The Archive, the Repertoire, and Jewish Theatre: Zygmunt Turkow Performs a National Dramatic Heritage
How can one construct a dignified theatrical heritage in a culture with no dramatic canon, on-going theatrical institution or government support? Is it possible to create modernist theatre in a social environment eager for cheap entertainment? In this article I strive to address these questions through a close look at two multi-layered performances staged at the Warsaw Tsentral Teater (Central Theatre) in the 1923-1924 season: Serkele and Der priziv (The Military Conscription). Directed by Zygmunt Turkow and performed by a young ensemble that was about to evolve in the following year into the VYKT theatre (Warsaw Yiddish Art Theatre), these experimental shows re-claimed folk performance (and especially the purim-shpil) alongside nineteenth century Yiddish closet drama (written by Shloyme Ettinger and Sholem Yankev Abramovitsh [Mendele Moykher-Sforim]). They thus drew on both the popular “repertoire” and the more prestigious “archive” of Yiddish theatre – to use Diana Taylor’s terms – enlisting the two opposite poles of her influential dichotomy for the sake of one common endeavour: to invigorate and elevate modern Jewish theatre. The theatrical events discussed in this paper, I argue, complicate and challenge Taylor’s theory and the common binaries on which she draws, such as “The West” vs. the “subaltern” or the colonizer vs. the colonized. Ultimately, Turkow’s efforts to enhance the viewers’ aesthetic sensibility and historical awareness shed light on the unique path of modern Yiddish culture and the stateless Jewish nationalism; its quest for a usable past and its heroic struggle to promote – or perhaps fabricate? – notions of cultural continuity.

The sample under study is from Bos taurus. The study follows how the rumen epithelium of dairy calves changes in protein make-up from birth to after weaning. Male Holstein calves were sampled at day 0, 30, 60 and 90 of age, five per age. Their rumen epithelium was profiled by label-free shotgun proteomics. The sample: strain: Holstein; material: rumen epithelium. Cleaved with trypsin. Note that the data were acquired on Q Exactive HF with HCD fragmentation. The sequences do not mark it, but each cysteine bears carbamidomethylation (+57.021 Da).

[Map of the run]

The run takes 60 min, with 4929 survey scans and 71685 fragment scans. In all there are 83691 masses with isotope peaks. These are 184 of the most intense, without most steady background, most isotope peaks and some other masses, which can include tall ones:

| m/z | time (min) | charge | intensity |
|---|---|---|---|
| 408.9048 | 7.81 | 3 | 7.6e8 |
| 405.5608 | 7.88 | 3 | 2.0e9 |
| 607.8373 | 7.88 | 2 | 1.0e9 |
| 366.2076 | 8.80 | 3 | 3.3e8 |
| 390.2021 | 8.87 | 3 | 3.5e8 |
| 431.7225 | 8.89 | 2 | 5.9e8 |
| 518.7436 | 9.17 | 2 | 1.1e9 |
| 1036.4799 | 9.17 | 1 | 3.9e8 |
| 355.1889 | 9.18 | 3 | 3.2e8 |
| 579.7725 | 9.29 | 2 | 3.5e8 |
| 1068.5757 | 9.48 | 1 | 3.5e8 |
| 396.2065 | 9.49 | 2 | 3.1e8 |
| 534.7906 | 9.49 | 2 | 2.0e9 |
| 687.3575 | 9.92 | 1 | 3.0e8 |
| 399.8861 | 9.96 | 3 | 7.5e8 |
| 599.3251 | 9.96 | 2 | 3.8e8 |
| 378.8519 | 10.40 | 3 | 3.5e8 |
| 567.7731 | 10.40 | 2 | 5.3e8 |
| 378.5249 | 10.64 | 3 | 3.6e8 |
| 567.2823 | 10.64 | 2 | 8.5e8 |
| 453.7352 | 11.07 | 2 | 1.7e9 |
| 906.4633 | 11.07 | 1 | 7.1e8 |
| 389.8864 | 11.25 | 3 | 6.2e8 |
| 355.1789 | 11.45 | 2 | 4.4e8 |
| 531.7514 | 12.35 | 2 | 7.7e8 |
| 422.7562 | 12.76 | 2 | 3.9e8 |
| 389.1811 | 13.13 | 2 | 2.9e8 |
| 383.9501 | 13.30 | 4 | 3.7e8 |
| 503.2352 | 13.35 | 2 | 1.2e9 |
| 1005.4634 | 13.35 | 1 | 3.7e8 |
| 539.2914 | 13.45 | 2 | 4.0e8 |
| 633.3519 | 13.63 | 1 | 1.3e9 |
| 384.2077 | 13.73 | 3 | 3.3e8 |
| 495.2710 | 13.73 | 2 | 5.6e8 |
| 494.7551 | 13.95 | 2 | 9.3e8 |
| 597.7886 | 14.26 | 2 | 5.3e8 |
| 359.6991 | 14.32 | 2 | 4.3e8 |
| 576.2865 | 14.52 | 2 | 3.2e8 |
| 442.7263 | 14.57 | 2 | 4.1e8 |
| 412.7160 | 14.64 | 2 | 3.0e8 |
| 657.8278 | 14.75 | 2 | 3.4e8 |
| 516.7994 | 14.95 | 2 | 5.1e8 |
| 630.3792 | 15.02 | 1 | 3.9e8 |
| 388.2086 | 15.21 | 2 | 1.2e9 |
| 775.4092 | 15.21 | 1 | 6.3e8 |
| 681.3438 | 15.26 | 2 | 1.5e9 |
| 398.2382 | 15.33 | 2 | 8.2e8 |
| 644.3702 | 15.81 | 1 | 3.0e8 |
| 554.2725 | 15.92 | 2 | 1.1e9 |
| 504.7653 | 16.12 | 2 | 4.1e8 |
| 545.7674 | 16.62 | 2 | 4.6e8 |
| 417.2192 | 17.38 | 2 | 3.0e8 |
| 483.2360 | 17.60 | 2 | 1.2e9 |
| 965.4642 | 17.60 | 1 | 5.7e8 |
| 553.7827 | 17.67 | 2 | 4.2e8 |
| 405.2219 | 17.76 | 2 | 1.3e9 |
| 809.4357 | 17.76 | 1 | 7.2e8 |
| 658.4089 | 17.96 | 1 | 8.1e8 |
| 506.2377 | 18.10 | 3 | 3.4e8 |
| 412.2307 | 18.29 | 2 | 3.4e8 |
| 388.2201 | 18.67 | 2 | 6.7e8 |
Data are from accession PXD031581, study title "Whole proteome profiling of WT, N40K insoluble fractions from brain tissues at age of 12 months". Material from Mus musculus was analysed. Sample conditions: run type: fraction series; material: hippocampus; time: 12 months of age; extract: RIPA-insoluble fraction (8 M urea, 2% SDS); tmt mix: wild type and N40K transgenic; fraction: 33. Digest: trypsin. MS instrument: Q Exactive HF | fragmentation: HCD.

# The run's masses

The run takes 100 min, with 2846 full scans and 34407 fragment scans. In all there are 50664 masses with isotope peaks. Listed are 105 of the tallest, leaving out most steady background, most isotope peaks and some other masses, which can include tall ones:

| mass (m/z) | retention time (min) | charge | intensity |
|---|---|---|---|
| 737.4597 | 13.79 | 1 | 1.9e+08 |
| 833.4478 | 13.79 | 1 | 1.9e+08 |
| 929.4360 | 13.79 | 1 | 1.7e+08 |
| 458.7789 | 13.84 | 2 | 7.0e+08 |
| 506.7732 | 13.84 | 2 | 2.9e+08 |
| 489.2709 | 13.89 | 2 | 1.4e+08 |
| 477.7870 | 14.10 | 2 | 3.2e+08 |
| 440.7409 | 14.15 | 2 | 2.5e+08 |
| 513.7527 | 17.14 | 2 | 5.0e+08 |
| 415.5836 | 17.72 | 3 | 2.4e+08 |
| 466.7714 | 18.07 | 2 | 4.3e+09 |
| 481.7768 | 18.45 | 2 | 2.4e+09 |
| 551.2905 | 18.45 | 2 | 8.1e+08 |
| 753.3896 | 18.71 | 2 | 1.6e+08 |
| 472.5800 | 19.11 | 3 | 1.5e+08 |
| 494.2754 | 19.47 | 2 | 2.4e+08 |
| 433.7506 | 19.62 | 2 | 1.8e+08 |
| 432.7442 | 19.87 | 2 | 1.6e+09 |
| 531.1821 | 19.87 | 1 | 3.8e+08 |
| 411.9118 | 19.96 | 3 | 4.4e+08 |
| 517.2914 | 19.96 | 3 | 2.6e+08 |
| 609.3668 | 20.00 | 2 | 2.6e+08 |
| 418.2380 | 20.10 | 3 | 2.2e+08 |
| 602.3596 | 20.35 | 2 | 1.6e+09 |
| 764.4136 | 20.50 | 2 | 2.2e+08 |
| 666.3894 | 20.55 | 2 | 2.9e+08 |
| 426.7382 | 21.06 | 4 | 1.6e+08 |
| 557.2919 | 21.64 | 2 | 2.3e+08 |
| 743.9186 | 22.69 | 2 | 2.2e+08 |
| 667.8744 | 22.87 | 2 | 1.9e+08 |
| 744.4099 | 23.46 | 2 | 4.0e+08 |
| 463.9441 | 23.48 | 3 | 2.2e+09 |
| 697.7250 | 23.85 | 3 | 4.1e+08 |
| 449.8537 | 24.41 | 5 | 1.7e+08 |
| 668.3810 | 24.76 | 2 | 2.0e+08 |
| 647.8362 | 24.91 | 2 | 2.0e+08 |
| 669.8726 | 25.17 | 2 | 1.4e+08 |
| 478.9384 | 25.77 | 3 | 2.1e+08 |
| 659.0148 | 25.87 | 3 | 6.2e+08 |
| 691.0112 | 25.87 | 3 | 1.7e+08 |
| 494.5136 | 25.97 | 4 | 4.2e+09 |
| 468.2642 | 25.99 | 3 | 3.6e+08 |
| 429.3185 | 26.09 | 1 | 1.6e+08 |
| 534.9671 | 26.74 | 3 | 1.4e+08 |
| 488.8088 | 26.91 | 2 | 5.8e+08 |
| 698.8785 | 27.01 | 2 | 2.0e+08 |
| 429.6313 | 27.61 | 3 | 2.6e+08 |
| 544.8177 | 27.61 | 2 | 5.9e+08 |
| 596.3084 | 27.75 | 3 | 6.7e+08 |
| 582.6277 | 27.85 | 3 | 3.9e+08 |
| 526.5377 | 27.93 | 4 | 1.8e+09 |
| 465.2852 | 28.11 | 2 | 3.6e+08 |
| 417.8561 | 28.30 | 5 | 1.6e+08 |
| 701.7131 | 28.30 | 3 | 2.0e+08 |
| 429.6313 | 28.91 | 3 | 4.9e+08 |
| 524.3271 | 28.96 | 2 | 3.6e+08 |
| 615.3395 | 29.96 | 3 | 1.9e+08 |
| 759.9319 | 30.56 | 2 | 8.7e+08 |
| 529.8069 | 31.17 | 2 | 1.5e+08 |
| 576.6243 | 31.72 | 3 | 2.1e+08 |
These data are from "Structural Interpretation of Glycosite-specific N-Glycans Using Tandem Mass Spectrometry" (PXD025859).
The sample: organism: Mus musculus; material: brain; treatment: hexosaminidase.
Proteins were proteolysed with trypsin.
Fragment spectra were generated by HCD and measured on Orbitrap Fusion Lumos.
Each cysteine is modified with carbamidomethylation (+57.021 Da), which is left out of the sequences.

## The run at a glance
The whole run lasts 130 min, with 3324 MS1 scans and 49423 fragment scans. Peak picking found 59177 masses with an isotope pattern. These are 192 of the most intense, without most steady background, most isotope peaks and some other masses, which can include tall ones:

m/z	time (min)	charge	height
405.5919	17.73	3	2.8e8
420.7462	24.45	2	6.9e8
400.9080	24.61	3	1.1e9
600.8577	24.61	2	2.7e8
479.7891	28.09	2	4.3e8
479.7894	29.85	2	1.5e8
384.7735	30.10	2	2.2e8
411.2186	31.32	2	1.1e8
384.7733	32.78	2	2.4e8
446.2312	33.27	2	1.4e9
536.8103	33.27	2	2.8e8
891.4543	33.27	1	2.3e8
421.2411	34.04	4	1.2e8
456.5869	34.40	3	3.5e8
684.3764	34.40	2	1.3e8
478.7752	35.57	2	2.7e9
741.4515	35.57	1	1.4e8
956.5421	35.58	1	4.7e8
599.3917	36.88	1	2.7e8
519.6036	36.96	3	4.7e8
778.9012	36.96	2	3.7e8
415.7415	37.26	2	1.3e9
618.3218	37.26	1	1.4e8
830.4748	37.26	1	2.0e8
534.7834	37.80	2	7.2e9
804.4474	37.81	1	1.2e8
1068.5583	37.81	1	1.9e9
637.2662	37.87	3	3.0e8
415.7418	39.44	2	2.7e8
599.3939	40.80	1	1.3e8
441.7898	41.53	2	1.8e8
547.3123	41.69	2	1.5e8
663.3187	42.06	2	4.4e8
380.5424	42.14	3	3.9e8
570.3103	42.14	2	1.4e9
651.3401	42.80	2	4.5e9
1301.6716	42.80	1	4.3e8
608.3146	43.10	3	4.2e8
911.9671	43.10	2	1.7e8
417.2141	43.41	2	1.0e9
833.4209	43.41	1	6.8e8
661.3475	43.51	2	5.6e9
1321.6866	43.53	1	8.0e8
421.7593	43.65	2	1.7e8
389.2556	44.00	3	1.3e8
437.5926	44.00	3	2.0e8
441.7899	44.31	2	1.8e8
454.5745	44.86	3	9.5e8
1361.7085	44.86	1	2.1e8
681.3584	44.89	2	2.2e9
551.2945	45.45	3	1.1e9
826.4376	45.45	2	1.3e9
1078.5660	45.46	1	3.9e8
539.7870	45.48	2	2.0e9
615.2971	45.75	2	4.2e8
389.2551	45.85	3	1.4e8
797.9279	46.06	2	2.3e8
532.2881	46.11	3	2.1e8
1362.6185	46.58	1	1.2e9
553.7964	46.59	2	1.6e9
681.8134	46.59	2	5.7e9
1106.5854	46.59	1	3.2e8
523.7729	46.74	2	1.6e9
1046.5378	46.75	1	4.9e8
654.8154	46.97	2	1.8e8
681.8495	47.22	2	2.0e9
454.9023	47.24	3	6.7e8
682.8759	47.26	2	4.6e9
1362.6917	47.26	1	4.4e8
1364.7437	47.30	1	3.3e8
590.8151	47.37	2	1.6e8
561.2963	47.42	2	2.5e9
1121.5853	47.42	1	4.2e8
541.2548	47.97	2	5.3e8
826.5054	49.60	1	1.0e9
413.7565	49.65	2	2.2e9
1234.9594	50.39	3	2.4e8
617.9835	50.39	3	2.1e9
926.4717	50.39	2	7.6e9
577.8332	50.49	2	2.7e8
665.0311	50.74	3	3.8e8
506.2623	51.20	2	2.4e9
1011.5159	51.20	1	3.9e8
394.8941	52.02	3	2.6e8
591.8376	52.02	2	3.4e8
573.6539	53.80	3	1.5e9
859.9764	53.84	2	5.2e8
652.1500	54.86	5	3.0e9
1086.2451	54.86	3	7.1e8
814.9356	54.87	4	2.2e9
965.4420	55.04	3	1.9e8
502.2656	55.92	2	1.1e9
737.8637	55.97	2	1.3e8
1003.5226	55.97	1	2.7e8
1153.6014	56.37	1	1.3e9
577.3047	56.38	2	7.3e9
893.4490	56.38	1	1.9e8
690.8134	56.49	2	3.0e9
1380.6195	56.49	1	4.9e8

Keywords: Yiddish theatre, theatre, modernism, performance, Jewish nationalism, heritage, folklore, purim-shpil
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